I can’t think of any social conversation where a young child should be using the word vagina. In almost 63 years, I have never felt the need to discuss my vagina or ear wax or sputum or naval lint in a social situation.

strange1's avatar

@galileogirl lucky you ! uncomplicated, do you live in a monestary/ convent? i agree it would be so much simpler if our little ones didnt come home blurting out such words and so much easier to say ” dont ever let me hear you say that again!”

Darwin's avatar

Funny, I just had to have a conversation yesterday with my son about belly button lint (aka “naval lint”). He’s 15 and somehow has never learned it existed before, nor did he know what to call it.

He is a bit immature for his age.

Val123's avatar

@galileogirl Not sure how this turned into an issue of “Social conversation.” It didn’t start out that way! I never said the child used the word at the dinner table, or anywhere but in a private comment she made to her father, which got relayed back to her mother, then to me. There are times when certain issues need to be addressed, and the only question is, would you discourage your children from using the proper names of their body parts as if it were something to be embarrassed about, and encourage them to use silly names like, “whoo hoo” and “thing” and “wiener”?

@strange1 My kids came up with funny names too, just from not saying the terms quite right! I just let it ride….

Seek's avatar

Perhaps she should have taken up the word “Yoni” – it’s a thousands-of-years old word used to describe the whole of the female genitals.

Val123's avatar

@Seek_Kolinahr “Yoni” is better than “hoo hoo”!! (I can’t believe this old question of mine got resurrected!)

galileogirl's avatar

Doesn’t a private conversation that gets related to others become public?

meagan's avatar

In my family, I wasn’t allowed to say the word butt until I was at least fourteen. We especially didn’t say boobs ;P EVEN MORE ESPECIALLY – VAGINA!
I just don’t think some things sound right coming from a child’s mouth. I can’t stand listening to my cousin say “kiss my butt!” and shes literally four years old. I really couldn’t imagine my child telling someone she got mud in her vagina…

There should be a pleasantness about children. My Grandmother would die if I produced a child that said something like that to her.

KatawaGrey's avatar

@meagan: But the vagina is just another part of the body. Teaching a little girl that it is okay to say she got mud on her arm but that it is not okay to say that she got mud on her vagina makes the vagina a shameful, base thing. In our that is to say, American society, people have been taught that the sexual organs are awful nasty things and that sex itself is something that should be kept absolutely hush hush and something to be ashamed of as well. I, for one, will not teach my children to be ashamed of any parts of their bodies.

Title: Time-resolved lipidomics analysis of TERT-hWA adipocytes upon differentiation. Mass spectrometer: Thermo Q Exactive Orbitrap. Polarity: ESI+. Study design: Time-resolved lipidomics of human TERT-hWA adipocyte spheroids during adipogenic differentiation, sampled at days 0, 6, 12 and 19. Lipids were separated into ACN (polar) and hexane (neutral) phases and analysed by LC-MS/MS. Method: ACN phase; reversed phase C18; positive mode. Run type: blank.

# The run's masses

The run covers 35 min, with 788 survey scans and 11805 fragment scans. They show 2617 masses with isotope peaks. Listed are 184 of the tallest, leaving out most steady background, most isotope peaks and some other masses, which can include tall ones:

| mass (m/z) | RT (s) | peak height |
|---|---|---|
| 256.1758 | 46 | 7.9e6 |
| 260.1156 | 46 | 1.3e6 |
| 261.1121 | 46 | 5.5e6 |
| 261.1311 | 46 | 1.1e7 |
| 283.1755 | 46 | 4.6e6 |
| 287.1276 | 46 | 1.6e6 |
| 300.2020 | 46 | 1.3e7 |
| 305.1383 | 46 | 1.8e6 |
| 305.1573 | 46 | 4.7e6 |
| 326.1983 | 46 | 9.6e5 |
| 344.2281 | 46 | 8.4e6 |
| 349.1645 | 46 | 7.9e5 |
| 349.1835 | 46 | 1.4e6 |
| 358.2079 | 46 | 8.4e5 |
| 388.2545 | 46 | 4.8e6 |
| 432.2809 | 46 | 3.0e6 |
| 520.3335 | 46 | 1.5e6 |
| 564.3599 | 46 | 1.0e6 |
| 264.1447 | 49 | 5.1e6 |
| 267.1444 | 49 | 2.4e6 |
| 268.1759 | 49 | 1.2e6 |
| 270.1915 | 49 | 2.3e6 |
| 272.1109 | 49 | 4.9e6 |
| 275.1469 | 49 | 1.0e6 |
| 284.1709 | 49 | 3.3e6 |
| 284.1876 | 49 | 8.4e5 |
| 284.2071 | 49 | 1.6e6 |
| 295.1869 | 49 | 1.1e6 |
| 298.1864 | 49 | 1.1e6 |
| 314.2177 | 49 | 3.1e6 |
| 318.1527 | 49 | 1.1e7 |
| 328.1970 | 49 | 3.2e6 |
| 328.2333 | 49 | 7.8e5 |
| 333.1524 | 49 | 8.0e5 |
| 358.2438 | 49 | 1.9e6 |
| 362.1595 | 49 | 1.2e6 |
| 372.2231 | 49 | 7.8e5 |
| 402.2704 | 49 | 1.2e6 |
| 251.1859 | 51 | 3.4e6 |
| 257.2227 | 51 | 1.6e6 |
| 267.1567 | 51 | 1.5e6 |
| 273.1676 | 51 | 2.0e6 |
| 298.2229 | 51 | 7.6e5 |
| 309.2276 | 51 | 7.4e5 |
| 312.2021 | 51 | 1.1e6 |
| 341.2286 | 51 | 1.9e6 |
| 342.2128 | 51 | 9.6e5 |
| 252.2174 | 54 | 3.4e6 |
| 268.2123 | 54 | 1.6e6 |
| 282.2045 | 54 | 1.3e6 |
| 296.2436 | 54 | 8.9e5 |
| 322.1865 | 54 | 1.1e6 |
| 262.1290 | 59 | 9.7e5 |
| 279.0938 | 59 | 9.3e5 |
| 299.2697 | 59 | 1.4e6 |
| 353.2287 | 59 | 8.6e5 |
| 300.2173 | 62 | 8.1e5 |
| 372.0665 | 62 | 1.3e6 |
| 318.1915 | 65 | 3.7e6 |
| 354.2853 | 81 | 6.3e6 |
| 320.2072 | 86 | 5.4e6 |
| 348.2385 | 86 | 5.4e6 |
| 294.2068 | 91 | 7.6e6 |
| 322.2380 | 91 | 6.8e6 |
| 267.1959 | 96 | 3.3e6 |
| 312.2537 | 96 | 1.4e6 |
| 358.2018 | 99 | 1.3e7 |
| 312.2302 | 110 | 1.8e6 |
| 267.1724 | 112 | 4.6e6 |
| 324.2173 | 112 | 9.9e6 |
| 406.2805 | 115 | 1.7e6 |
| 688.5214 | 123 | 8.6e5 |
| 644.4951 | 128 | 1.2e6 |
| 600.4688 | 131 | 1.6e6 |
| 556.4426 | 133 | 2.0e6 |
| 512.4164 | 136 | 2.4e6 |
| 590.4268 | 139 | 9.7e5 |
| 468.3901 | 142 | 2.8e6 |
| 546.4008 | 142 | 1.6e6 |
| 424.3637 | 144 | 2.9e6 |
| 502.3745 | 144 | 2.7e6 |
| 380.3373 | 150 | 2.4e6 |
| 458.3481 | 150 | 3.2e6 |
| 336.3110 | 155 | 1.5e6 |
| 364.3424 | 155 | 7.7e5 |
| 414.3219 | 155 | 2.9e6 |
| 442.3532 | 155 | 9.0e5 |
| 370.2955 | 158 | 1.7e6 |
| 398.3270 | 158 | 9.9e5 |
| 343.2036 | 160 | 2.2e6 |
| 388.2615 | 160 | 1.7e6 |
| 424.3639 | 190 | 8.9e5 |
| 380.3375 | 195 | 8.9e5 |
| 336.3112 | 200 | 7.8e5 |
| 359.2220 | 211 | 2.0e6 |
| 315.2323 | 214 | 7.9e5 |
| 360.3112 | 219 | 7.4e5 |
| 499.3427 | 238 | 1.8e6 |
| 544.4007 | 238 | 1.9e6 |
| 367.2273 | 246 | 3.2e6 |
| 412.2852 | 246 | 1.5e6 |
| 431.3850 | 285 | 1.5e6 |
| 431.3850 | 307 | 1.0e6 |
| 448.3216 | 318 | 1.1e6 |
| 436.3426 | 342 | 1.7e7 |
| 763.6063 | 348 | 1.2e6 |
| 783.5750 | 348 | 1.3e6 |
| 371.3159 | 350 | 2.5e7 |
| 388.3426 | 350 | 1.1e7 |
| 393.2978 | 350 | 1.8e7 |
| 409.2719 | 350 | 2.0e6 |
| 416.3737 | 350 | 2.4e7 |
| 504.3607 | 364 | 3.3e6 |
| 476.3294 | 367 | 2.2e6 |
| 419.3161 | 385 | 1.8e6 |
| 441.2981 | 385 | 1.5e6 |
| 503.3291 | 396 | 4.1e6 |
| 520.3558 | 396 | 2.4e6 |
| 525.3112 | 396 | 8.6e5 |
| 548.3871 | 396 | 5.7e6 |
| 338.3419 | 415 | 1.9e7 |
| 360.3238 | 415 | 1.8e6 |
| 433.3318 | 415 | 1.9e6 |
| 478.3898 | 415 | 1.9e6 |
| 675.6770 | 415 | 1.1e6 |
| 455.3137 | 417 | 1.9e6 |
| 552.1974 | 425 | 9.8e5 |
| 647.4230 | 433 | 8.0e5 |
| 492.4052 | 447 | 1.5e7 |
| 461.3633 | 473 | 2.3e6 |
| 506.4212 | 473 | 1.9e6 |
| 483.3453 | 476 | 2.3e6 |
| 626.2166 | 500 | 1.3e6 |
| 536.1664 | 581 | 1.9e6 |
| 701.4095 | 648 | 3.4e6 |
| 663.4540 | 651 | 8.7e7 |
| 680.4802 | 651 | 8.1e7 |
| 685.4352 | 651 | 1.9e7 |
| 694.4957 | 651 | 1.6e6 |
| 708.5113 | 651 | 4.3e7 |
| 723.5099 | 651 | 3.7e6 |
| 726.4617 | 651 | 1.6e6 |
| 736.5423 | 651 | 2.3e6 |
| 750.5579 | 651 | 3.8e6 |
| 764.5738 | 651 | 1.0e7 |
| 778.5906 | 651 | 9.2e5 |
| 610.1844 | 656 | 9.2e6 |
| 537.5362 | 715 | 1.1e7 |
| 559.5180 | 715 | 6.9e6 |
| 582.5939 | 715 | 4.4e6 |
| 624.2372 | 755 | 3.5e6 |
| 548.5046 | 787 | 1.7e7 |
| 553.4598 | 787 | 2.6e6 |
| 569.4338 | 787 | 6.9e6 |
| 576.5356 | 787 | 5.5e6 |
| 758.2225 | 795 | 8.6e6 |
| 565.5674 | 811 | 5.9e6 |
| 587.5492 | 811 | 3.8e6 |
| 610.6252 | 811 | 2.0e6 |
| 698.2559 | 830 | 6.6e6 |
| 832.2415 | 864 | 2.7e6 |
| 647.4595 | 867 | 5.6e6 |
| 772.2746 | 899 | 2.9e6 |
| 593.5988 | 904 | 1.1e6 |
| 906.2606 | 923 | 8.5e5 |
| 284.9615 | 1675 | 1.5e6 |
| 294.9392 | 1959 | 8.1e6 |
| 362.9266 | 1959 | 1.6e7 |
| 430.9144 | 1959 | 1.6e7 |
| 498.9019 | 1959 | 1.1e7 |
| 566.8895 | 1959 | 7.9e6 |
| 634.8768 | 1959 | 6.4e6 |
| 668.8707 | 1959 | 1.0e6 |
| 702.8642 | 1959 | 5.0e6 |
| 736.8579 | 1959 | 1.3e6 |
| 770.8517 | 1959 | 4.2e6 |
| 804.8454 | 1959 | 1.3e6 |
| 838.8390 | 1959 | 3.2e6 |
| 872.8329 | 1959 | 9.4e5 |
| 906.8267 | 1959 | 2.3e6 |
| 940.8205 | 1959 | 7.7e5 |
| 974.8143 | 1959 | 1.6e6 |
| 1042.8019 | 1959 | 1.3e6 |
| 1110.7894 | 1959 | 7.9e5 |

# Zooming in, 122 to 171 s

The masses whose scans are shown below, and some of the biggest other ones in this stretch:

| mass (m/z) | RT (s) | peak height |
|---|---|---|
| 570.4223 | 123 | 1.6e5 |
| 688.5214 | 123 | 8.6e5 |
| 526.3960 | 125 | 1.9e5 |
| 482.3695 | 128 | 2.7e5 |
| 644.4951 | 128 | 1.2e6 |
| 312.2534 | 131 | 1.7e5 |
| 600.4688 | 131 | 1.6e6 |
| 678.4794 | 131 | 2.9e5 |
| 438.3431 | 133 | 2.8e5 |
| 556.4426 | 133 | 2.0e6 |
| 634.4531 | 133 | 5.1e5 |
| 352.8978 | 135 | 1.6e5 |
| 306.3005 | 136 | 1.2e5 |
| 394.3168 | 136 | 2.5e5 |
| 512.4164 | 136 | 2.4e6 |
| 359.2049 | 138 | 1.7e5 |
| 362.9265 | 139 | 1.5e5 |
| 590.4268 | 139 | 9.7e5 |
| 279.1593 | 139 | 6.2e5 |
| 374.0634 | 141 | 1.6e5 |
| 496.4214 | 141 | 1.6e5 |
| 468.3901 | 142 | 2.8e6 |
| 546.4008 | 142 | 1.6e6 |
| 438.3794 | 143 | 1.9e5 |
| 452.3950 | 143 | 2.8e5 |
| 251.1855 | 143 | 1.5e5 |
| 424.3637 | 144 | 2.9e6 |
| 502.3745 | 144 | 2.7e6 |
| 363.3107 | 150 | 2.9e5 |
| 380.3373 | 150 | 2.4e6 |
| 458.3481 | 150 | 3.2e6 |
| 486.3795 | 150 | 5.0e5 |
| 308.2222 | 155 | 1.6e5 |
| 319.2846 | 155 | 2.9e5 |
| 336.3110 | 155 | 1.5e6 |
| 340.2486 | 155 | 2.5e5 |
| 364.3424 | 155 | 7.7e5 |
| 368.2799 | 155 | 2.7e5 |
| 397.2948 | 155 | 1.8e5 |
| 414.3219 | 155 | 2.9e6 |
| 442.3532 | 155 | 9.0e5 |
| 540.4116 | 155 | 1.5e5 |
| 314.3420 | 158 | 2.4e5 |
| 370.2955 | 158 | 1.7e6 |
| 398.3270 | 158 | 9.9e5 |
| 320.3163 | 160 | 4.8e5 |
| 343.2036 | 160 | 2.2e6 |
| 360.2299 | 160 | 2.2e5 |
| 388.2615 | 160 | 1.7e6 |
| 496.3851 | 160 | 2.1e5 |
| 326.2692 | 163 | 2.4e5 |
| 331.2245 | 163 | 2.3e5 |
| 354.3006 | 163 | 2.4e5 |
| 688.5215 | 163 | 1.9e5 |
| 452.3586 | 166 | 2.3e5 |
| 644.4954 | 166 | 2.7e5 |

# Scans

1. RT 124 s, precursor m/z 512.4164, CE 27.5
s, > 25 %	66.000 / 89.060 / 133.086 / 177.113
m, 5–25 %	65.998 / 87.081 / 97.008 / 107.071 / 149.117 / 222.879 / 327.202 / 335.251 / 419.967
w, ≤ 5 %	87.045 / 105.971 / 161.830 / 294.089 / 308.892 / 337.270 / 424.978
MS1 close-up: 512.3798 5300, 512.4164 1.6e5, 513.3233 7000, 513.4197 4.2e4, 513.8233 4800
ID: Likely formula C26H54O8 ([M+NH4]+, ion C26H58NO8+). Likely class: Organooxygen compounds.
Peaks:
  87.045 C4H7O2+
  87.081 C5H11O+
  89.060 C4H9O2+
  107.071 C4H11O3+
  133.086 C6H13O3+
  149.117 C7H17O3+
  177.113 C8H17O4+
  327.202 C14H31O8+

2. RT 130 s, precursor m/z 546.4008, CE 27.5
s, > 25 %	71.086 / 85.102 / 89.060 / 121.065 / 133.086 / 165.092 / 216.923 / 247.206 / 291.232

meagan's avatar

@KatawaGrey Thats totally blowing it out of proportion.

KatawaGrey's avatar

@meagan: Hm…I don’t think it is though. There’s nothing unpleasant about a kid talking about a vagina. If you tell your little girl that she can’t say the word vagina, do you think she’s just going to let it go? No way! She’s going to want to know why. And what will you tell her when she asks why she can’t say the word vagina?

Val123's avatar

@meagan…. A kid has to have a word for it though. And a boy has to have a word for his penis. What would you suggest? I totally agree that it would bother me to hear a little kid say “Kiss my butt,” or anything else like that. That’s a whole different thing, though. What KatawayGrey just said…if nothing else she’ll make up a word.

snowberry's avatar

This question has a lot of posts, so I may have missed this point if someone already made it, but a big reason for teaching kids correct terminology about body parts is so that if a doctor or pre-school teacher asks, they can tell them where they are hurt. Personally I’m in favor of “private parts”. I’d still might raise my eyebrows at hearing this in a grocery store, but I’d rather hear that than “My vagina itches.” If a child says, “My hoohoo hurts,” a doctor would have no clue what that is. On the other hand, “My private parts have an owie,” gives a doctor a clue.

Val123's avatar

@snowberry Very good point. My thoughts exactly. Except I don’t have any issue with the kids using the correct terms…

KatawaGrey's avatar

A link I thought you all might be interested in.

Carinaponcho's avatar

This is very normal. I had friends who were told not to use the word breast when they were younger. I just hope this girl doesn’t get too confused. The word vagina is referring to the hole only. The rest is called by different things. She may end up thinking her labia are her vagina. It may be confusing for her.

Carinaponcho's avatar

When I was a child, I was told to use the word pee-pee. I also know some who called it their front butt. Some parents don’t feel the need to explain anatomically what everything is. I think children should know and therefore know that their bodies aren’t shameful things. But kids have big mouths so who knows how that would work out.